Step 3: Write an Appropriate Description

The bulk of your alt text will be the description of the image. With your purpose in mind, you will want to start filling in details.

For an image, such as a photograph or cartoon that is serving an aesthetic—rather than educational—purpose, the description will likely be very short and simple, only a sentence long. Is it a photo of a child playing? A dog? That simple identification—presented as short alt text—may be enough.

For a figure, such as a graph or chart, that is being used to illustrate a concept or depict a specific type of graph or chart, you will want to ignore the actual data and text. Consider instead what features a student will need to know to visualize it. Does it include a title? A key? Arrows? Descriptive text and labels? Plotted points?

For a figure, such as a graph or chart, that is depicting specific data or concepts, you will want to consider the level of detail necessary to provide a fair reading experience. In these cases, you will likely be providing long alt text as well. For example:

  • One important thing to consider with flow charts is if the elements of the chart are discrete or the concept being depicted is broken into ordered steps or stages.
  • For a graph that is depicting specific data, remember that you likely can’t describe every data point in your alt text unless it’s a very simple graph. Start by simply describing the overall trends. Is the graphed variable rising, falling, or steady? Will it help students to know of specific variances? Is the text focusing on just a specific part or section of the graph (for instance, a graph of data over years may only need a description of a certain span of time based on the context and what you would like students to focus on)? Is it relevant for students to know the highest and/or lowest points?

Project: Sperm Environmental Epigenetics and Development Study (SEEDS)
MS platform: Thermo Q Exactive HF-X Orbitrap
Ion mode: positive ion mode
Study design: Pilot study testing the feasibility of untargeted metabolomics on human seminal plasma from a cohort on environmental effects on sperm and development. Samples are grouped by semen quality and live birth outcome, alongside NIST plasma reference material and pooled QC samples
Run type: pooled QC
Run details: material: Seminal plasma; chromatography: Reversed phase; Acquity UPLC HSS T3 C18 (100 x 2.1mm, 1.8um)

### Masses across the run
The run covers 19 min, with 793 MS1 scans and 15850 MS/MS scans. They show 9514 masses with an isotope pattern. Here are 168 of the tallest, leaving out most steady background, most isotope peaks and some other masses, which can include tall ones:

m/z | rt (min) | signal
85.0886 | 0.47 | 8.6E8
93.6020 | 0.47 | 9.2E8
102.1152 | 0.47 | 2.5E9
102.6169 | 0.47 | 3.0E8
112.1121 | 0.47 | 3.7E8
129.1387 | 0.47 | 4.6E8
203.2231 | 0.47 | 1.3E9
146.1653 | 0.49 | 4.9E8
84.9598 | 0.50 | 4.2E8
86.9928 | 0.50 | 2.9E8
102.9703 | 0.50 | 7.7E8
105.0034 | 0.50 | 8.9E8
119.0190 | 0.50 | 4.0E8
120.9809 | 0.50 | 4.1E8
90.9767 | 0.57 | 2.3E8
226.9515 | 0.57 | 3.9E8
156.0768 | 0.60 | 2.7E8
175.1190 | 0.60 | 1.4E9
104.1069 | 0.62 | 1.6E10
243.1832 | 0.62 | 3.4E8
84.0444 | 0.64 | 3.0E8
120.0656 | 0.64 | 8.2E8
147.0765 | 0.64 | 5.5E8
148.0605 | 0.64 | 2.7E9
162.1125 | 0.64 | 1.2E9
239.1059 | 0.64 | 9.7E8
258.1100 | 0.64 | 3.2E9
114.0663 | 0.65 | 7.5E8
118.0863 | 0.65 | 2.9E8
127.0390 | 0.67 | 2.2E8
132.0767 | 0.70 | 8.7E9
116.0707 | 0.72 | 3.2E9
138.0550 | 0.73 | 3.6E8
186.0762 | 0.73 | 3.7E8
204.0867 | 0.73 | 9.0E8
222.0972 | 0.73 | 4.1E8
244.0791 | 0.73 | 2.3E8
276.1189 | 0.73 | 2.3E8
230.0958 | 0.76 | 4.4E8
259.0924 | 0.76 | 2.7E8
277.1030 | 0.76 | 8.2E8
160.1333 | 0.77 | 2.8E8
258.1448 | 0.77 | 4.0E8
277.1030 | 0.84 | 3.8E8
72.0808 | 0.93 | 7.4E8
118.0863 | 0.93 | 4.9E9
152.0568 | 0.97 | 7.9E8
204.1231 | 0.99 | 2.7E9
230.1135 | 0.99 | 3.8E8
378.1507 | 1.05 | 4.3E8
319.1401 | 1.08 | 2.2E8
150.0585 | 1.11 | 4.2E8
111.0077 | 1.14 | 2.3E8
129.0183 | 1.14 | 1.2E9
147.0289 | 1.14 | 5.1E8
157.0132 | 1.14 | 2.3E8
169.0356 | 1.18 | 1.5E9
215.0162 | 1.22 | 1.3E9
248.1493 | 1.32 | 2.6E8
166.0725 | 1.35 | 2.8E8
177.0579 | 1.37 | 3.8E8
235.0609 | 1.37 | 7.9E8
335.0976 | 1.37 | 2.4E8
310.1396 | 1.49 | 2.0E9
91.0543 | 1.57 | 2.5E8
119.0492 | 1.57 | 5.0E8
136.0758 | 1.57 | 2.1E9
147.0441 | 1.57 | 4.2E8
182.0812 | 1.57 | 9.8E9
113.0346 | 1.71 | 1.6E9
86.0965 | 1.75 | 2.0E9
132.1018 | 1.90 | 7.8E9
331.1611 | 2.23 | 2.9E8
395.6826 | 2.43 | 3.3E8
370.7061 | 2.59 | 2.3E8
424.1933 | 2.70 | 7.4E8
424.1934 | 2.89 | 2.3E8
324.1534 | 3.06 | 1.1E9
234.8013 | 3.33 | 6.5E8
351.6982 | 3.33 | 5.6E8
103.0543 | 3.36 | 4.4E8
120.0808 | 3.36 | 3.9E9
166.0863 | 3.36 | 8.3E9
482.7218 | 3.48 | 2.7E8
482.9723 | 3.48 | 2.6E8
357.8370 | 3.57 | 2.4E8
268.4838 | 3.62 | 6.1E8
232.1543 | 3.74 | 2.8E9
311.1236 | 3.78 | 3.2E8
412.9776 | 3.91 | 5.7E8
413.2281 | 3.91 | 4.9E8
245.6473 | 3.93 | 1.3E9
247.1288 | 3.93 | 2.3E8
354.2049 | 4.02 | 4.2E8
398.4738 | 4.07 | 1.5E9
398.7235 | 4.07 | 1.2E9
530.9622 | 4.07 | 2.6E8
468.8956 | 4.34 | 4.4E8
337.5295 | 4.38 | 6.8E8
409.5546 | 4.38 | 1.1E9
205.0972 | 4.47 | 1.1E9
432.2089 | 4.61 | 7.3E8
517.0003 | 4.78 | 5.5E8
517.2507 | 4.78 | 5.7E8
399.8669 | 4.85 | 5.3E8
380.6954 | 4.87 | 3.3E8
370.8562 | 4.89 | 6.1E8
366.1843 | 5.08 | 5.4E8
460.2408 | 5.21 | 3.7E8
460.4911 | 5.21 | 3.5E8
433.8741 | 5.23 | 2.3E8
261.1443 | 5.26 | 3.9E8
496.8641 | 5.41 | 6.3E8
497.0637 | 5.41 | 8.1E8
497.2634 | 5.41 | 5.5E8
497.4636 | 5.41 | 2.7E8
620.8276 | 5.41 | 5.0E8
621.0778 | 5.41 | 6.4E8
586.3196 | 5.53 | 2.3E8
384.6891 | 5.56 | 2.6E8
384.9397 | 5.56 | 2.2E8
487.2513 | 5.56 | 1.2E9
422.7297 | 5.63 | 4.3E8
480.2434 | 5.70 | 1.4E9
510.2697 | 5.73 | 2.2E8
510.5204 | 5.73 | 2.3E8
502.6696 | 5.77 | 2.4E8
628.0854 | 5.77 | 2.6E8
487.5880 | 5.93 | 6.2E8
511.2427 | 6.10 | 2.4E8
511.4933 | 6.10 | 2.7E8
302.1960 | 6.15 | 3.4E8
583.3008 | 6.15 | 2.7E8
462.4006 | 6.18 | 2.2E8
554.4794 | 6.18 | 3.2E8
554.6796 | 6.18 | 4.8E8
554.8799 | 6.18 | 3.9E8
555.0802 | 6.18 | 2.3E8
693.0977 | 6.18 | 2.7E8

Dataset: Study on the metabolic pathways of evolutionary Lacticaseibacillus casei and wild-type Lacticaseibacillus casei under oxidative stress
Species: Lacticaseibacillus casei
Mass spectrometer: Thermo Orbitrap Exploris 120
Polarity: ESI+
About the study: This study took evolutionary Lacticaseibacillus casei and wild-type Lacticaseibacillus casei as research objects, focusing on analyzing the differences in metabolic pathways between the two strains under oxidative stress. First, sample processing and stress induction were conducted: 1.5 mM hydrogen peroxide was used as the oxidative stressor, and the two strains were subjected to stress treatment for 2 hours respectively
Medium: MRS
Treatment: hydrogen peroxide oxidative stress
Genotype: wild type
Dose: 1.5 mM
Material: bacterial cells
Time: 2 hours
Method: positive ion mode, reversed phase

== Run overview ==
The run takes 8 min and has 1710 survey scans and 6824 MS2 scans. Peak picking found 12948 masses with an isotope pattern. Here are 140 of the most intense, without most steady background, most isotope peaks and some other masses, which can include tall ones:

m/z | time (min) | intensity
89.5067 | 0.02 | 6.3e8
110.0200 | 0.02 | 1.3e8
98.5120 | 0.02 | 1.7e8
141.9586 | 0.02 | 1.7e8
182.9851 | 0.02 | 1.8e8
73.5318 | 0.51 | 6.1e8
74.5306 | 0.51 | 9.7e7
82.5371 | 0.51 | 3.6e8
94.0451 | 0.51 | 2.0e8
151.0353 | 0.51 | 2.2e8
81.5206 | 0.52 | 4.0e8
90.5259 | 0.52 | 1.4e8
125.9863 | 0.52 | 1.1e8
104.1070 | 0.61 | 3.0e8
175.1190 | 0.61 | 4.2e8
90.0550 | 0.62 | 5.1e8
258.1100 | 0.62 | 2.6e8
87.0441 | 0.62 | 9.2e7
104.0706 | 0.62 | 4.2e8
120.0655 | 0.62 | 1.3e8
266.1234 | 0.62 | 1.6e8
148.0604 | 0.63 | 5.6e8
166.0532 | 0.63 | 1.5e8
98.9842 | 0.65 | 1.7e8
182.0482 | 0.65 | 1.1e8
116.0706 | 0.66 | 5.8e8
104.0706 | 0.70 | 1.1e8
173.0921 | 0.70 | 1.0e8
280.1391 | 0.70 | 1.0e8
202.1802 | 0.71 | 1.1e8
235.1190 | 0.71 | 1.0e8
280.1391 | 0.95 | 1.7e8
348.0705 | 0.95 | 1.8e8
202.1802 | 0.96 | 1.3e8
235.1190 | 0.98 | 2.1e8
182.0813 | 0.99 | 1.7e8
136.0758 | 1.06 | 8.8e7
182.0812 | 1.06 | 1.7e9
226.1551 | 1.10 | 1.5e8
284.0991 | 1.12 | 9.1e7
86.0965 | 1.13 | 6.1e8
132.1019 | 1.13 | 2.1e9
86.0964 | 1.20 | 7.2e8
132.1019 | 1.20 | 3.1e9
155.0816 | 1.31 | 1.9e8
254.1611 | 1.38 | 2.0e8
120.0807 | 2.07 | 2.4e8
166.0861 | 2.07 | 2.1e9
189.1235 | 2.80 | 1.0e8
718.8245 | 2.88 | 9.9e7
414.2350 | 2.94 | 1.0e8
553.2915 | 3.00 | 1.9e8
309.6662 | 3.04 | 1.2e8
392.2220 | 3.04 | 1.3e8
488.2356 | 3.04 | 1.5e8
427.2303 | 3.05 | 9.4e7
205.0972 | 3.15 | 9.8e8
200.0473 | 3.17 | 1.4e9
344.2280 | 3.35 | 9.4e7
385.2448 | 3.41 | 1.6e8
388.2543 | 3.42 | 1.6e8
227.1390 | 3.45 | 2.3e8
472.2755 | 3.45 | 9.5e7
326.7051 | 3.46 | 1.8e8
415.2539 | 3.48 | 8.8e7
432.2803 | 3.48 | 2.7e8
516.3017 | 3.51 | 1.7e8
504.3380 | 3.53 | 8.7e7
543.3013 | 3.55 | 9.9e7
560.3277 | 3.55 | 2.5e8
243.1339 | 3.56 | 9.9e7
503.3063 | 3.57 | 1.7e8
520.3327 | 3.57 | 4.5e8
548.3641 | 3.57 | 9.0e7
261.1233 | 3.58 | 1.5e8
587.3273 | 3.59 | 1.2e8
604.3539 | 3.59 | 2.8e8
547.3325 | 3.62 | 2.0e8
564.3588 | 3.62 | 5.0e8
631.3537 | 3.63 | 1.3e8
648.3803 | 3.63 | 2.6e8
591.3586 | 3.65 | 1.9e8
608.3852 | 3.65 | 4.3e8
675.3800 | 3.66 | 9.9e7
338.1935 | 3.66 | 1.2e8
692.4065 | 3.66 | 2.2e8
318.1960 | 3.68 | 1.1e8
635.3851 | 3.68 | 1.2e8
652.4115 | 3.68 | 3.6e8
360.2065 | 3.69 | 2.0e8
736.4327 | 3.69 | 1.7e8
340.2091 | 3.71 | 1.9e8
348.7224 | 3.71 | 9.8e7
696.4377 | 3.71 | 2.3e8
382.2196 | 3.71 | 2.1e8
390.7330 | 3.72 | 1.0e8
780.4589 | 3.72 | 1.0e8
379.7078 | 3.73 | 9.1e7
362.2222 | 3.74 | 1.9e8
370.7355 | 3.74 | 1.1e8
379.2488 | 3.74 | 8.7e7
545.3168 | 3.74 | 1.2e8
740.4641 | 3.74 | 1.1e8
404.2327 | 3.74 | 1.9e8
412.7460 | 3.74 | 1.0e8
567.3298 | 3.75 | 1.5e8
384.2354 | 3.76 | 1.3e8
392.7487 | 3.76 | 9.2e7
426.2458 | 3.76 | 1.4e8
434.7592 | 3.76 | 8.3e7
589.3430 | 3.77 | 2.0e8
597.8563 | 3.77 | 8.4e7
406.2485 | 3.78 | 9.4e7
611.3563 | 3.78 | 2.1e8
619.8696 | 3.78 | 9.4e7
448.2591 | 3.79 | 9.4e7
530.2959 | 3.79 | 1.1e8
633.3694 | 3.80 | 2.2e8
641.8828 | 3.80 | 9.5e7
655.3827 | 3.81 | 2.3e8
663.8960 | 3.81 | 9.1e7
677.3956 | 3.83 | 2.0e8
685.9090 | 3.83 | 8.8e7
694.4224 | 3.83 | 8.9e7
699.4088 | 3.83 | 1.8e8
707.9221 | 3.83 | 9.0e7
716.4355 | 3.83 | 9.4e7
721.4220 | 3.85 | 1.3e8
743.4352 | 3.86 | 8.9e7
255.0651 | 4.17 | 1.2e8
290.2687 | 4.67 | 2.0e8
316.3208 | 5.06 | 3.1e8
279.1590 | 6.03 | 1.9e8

• For a photograph that is serving a content-related purpose, you will want to consider the degree of detail necessary to relay the information. After identifying the main subject of the photo, home in on the details needed. Consider what the surrounding text or caption is describing. Is the background of the photo important, or just the subject? Is the composition important? Is there an action that needs to be identified? Do not include details that are irrelevant for students to know, but do include the details they will need to better understand the concepts.

Another thing to consider when writing the description of any image serving an educational purpose is whether the surrounding text or caption are asking students to analyze, evaluate, or extrapolate specific information from the image. If so, you will want to ensure those data points or elements are provided in your alt text. For example:

  • With a graph, a minimal alt text description of “average height trends upward from age 5 to age 15” will not allow students to the answer the question of the average height at age 7.
  • With a photo, a minimal alt text description of “a person sitting in a chair” will not allow students to the answer the question of how the facial expression invokes open communication.

Overall, the important thing to keep in mind is to exercise restraint and only provide needed information, without providing interpretation. You ideally want the provision of the image and the alt text to be both equitable and equivalent. Keeping this in mind:

  • With a graph, if students really only need a select range of information from the graph, it would be unfair for visually impaired students to need to sort through an endless list of data points, when those who can view the graph could quickly focus in on only the needed section. It would also be unfair for non-visually impaired students to need to perform math calculations based on data, if you provide information not directly given by the graph—such as averages of data points—in the alt text.
  • With a photo, if students really only need to know the basic subject of a photo, it would be unfair for visually impaired students to need to listen to paragraphs of description, when those who can view the photograph could quickly move past it. It would also be unfair for non-visually impaired students to need to provide reasoning for why a photograph depicts a key concept, if you provide information not directly given by the photograph—such as the reason why eye contact is important during a speech—in the alt text.